But our acquiring minds do not move at the absolute center of our existential gravity.

In heaven, may it please Him we get there, we will delight in understanding why shrimp swim the ocean waters, why Mars has two moons, why so-and-so did such-and-such.

But the whys and wherefores will have an end. One thing, however, will have no end: our adoration of the infinite Love behind it all, Whom we will never understand.

Desire for knowledge runs pretty deep. Worship of the One Who blows our minds–that runs even deeper.

…Thank you very much for all the kind birthday wishes. The kudos there are really due to my mommy.

Altars, Pagan and Christian

First of all, let me say this: To see LeBron get sat-down was…SWEET!

…At Holy Mass, after Communion, when the deacon or priest cleanses the chalice, he says this prayer quietly to himself:

Quod ore sumpsimus, Domine, pura mente capiamus: et de munera temporali fiat nobis remedium sempiternum.

The translation of this Latin sentence which appears in the current English Sacramentary is an utter mush.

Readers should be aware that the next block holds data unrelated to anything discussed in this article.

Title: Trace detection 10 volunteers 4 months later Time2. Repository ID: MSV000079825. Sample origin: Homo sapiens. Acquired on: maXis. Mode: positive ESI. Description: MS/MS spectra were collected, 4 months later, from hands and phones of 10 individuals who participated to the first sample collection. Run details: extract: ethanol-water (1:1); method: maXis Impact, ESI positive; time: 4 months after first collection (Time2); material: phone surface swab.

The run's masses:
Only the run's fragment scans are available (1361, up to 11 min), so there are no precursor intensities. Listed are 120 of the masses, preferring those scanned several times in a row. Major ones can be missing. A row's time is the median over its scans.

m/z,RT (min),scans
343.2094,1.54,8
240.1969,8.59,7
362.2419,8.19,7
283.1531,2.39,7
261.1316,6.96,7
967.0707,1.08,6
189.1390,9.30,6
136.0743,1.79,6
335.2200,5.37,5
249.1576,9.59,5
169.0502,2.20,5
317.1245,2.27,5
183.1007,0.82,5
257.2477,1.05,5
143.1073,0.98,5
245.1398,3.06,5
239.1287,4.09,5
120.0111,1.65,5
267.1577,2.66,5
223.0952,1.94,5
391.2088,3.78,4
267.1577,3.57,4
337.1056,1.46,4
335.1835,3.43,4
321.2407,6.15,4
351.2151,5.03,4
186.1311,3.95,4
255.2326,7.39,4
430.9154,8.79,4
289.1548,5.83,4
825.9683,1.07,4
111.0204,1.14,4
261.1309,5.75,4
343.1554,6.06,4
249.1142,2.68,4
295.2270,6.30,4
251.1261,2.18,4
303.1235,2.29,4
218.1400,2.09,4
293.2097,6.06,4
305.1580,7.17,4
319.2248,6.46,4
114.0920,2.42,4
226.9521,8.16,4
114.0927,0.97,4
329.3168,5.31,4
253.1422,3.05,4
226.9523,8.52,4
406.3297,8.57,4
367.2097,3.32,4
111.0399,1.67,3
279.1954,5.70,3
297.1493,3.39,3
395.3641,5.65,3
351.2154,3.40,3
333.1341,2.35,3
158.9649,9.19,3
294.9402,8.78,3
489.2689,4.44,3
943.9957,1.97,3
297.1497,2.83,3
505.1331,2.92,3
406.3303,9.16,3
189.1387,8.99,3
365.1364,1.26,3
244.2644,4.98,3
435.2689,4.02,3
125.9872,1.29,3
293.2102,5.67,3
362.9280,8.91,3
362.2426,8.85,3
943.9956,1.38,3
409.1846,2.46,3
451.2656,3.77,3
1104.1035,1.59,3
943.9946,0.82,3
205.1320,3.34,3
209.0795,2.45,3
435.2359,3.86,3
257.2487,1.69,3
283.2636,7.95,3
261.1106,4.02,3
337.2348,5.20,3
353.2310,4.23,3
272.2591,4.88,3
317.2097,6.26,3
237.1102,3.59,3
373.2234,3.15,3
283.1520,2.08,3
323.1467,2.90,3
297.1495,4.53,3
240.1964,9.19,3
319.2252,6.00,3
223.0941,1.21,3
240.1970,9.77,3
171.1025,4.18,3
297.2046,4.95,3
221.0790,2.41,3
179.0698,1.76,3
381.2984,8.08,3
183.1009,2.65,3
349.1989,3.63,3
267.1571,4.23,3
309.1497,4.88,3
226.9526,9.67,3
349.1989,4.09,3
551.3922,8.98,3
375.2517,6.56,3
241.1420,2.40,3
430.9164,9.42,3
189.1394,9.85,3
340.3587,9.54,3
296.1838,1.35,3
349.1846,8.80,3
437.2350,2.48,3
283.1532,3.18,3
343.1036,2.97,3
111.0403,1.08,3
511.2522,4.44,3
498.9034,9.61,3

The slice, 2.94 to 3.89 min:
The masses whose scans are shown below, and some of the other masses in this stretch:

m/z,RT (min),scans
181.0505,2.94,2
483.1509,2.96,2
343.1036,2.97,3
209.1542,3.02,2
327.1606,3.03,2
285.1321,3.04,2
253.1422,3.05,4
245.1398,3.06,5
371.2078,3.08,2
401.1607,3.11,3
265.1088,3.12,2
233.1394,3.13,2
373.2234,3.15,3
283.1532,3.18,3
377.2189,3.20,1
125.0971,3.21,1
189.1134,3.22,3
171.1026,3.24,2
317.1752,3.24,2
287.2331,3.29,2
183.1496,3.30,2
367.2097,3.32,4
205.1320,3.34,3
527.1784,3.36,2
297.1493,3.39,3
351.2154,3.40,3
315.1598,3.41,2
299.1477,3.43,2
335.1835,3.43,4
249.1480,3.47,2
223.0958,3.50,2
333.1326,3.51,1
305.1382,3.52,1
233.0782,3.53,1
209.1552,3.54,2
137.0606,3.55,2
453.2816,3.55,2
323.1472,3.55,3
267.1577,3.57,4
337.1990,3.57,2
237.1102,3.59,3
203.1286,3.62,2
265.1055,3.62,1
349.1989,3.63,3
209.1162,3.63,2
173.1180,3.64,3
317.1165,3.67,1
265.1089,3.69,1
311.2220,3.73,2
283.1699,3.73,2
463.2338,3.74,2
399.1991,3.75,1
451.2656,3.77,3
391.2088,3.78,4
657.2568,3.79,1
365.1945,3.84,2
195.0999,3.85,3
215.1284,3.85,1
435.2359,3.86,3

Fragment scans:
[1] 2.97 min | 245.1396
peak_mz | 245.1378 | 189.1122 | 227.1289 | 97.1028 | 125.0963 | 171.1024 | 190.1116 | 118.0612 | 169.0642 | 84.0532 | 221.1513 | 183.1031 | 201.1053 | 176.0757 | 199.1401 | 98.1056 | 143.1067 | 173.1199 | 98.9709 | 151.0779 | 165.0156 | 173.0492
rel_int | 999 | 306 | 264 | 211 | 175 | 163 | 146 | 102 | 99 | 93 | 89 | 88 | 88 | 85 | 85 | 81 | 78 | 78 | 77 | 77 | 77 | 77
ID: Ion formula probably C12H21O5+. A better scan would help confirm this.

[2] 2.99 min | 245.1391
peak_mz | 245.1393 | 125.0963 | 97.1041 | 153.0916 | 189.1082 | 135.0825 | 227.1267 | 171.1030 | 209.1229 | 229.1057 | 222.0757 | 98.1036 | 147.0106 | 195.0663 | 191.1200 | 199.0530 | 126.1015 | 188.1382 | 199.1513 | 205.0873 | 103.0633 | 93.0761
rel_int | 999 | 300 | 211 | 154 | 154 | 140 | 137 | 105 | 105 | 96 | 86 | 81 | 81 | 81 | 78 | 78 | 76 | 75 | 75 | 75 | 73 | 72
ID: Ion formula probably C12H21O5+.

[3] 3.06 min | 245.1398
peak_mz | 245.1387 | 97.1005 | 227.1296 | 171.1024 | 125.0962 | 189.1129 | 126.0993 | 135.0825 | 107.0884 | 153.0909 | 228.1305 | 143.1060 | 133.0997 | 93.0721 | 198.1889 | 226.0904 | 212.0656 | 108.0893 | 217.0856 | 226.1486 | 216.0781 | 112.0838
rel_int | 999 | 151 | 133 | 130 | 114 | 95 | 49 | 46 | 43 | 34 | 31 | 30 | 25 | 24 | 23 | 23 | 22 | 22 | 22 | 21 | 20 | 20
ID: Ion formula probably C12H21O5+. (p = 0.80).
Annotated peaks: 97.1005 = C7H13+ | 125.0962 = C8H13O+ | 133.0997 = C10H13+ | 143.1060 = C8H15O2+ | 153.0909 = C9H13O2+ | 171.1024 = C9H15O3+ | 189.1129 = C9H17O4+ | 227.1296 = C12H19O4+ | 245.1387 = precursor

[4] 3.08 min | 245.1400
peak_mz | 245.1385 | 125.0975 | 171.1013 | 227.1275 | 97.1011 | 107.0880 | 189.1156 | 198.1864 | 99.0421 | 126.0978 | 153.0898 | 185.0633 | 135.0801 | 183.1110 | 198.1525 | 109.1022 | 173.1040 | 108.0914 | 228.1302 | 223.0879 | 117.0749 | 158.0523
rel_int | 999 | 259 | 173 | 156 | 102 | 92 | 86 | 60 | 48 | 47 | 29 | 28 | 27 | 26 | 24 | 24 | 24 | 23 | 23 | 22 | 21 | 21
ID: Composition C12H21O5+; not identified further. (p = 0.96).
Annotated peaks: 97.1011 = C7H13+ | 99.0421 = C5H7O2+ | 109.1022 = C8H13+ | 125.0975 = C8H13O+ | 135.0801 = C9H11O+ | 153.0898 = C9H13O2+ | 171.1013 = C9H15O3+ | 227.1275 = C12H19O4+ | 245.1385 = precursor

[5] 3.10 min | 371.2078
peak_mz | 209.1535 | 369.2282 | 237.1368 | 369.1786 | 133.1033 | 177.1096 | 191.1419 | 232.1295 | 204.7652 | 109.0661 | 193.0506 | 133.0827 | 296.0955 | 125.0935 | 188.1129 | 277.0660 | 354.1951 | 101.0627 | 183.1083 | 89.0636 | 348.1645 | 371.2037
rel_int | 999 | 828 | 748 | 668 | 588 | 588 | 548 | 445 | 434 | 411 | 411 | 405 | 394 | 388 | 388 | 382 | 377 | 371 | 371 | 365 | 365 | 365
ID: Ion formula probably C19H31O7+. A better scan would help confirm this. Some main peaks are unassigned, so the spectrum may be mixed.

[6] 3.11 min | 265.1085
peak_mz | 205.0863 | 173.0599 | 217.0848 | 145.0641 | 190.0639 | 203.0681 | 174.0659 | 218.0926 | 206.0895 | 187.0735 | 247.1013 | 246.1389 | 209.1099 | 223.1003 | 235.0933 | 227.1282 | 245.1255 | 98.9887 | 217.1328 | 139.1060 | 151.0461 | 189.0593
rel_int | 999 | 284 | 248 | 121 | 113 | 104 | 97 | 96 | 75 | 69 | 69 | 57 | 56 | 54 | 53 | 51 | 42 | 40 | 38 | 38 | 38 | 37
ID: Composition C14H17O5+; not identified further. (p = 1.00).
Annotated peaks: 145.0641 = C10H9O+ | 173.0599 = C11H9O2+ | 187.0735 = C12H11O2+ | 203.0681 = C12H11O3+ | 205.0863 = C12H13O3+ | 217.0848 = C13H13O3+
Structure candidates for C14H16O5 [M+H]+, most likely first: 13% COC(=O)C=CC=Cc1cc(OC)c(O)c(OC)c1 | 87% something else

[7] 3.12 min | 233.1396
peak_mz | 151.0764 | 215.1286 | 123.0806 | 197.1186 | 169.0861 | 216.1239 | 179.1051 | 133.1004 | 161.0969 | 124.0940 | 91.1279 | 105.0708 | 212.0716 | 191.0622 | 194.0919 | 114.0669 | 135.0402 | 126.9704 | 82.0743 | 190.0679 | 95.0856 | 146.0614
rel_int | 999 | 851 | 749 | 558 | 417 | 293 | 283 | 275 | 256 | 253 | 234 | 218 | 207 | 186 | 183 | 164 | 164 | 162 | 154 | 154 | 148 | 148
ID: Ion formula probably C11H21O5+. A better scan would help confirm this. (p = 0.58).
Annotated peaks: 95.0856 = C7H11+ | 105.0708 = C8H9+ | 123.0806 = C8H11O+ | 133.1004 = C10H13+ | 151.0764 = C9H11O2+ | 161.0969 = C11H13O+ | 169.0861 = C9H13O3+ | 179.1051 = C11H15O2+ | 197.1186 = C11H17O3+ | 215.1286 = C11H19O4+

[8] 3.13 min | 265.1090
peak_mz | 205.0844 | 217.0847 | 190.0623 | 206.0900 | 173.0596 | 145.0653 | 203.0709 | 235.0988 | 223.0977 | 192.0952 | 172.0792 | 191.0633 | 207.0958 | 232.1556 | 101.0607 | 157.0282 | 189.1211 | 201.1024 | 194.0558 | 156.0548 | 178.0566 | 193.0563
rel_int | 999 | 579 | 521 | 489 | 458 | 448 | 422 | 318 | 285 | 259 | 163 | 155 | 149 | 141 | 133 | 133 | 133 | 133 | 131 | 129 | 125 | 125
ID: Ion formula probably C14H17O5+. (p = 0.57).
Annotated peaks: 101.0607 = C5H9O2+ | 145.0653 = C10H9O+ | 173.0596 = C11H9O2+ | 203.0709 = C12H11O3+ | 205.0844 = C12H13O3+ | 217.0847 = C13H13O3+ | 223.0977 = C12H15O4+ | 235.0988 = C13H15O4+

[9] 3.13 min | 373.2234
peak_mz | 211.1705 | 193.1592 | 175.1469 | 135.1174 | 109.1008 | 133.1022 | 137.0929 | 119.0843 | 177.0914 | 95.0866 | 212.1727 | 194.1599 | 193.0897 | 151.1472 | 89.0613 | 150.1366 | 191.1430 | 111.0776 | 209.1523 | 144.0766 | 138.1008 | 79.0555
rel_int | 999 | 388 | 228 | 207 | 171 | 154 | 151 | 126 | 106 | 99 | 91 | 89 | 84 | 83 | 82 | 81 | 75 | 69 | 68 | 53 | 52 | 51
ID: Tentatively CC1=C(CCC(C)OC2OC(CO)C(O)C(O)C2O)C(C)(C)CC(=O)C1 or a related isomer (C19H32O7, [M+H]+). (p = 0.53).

But soon we will have a new English-language Missal! This is how the prayer will be translated:

What has passed our lips as food, O Lord, may we possess in purity of heart, that what has been given to us in time may be our healing for eternity.

Beautifully put. Speaking of well-written sentences: I have seen Hamlet many times. I have seen all the movies, and I have seen it on stage probably a half-dozen times.

The other night I saw the best Hamlet I have ever seen. At the Folger Shakespeare Library. (Not the Folger Shakespeare Theatre Company downtown, which is to be avoided like a noxious cesspool.)

The Hamlet at the Library was great. Seeing it restored my faith in the art of Thespis. Ophelia stole the show. The play made sense to me in a new way–as the story of ruined love. Do whatever you can to get a ticket.

…Here is a short Ascension Day homily:

Christ did not enter a sanctuary made by hands, but heaven itself, that He might now appear before God on our behalf. (Hebrews 9:24)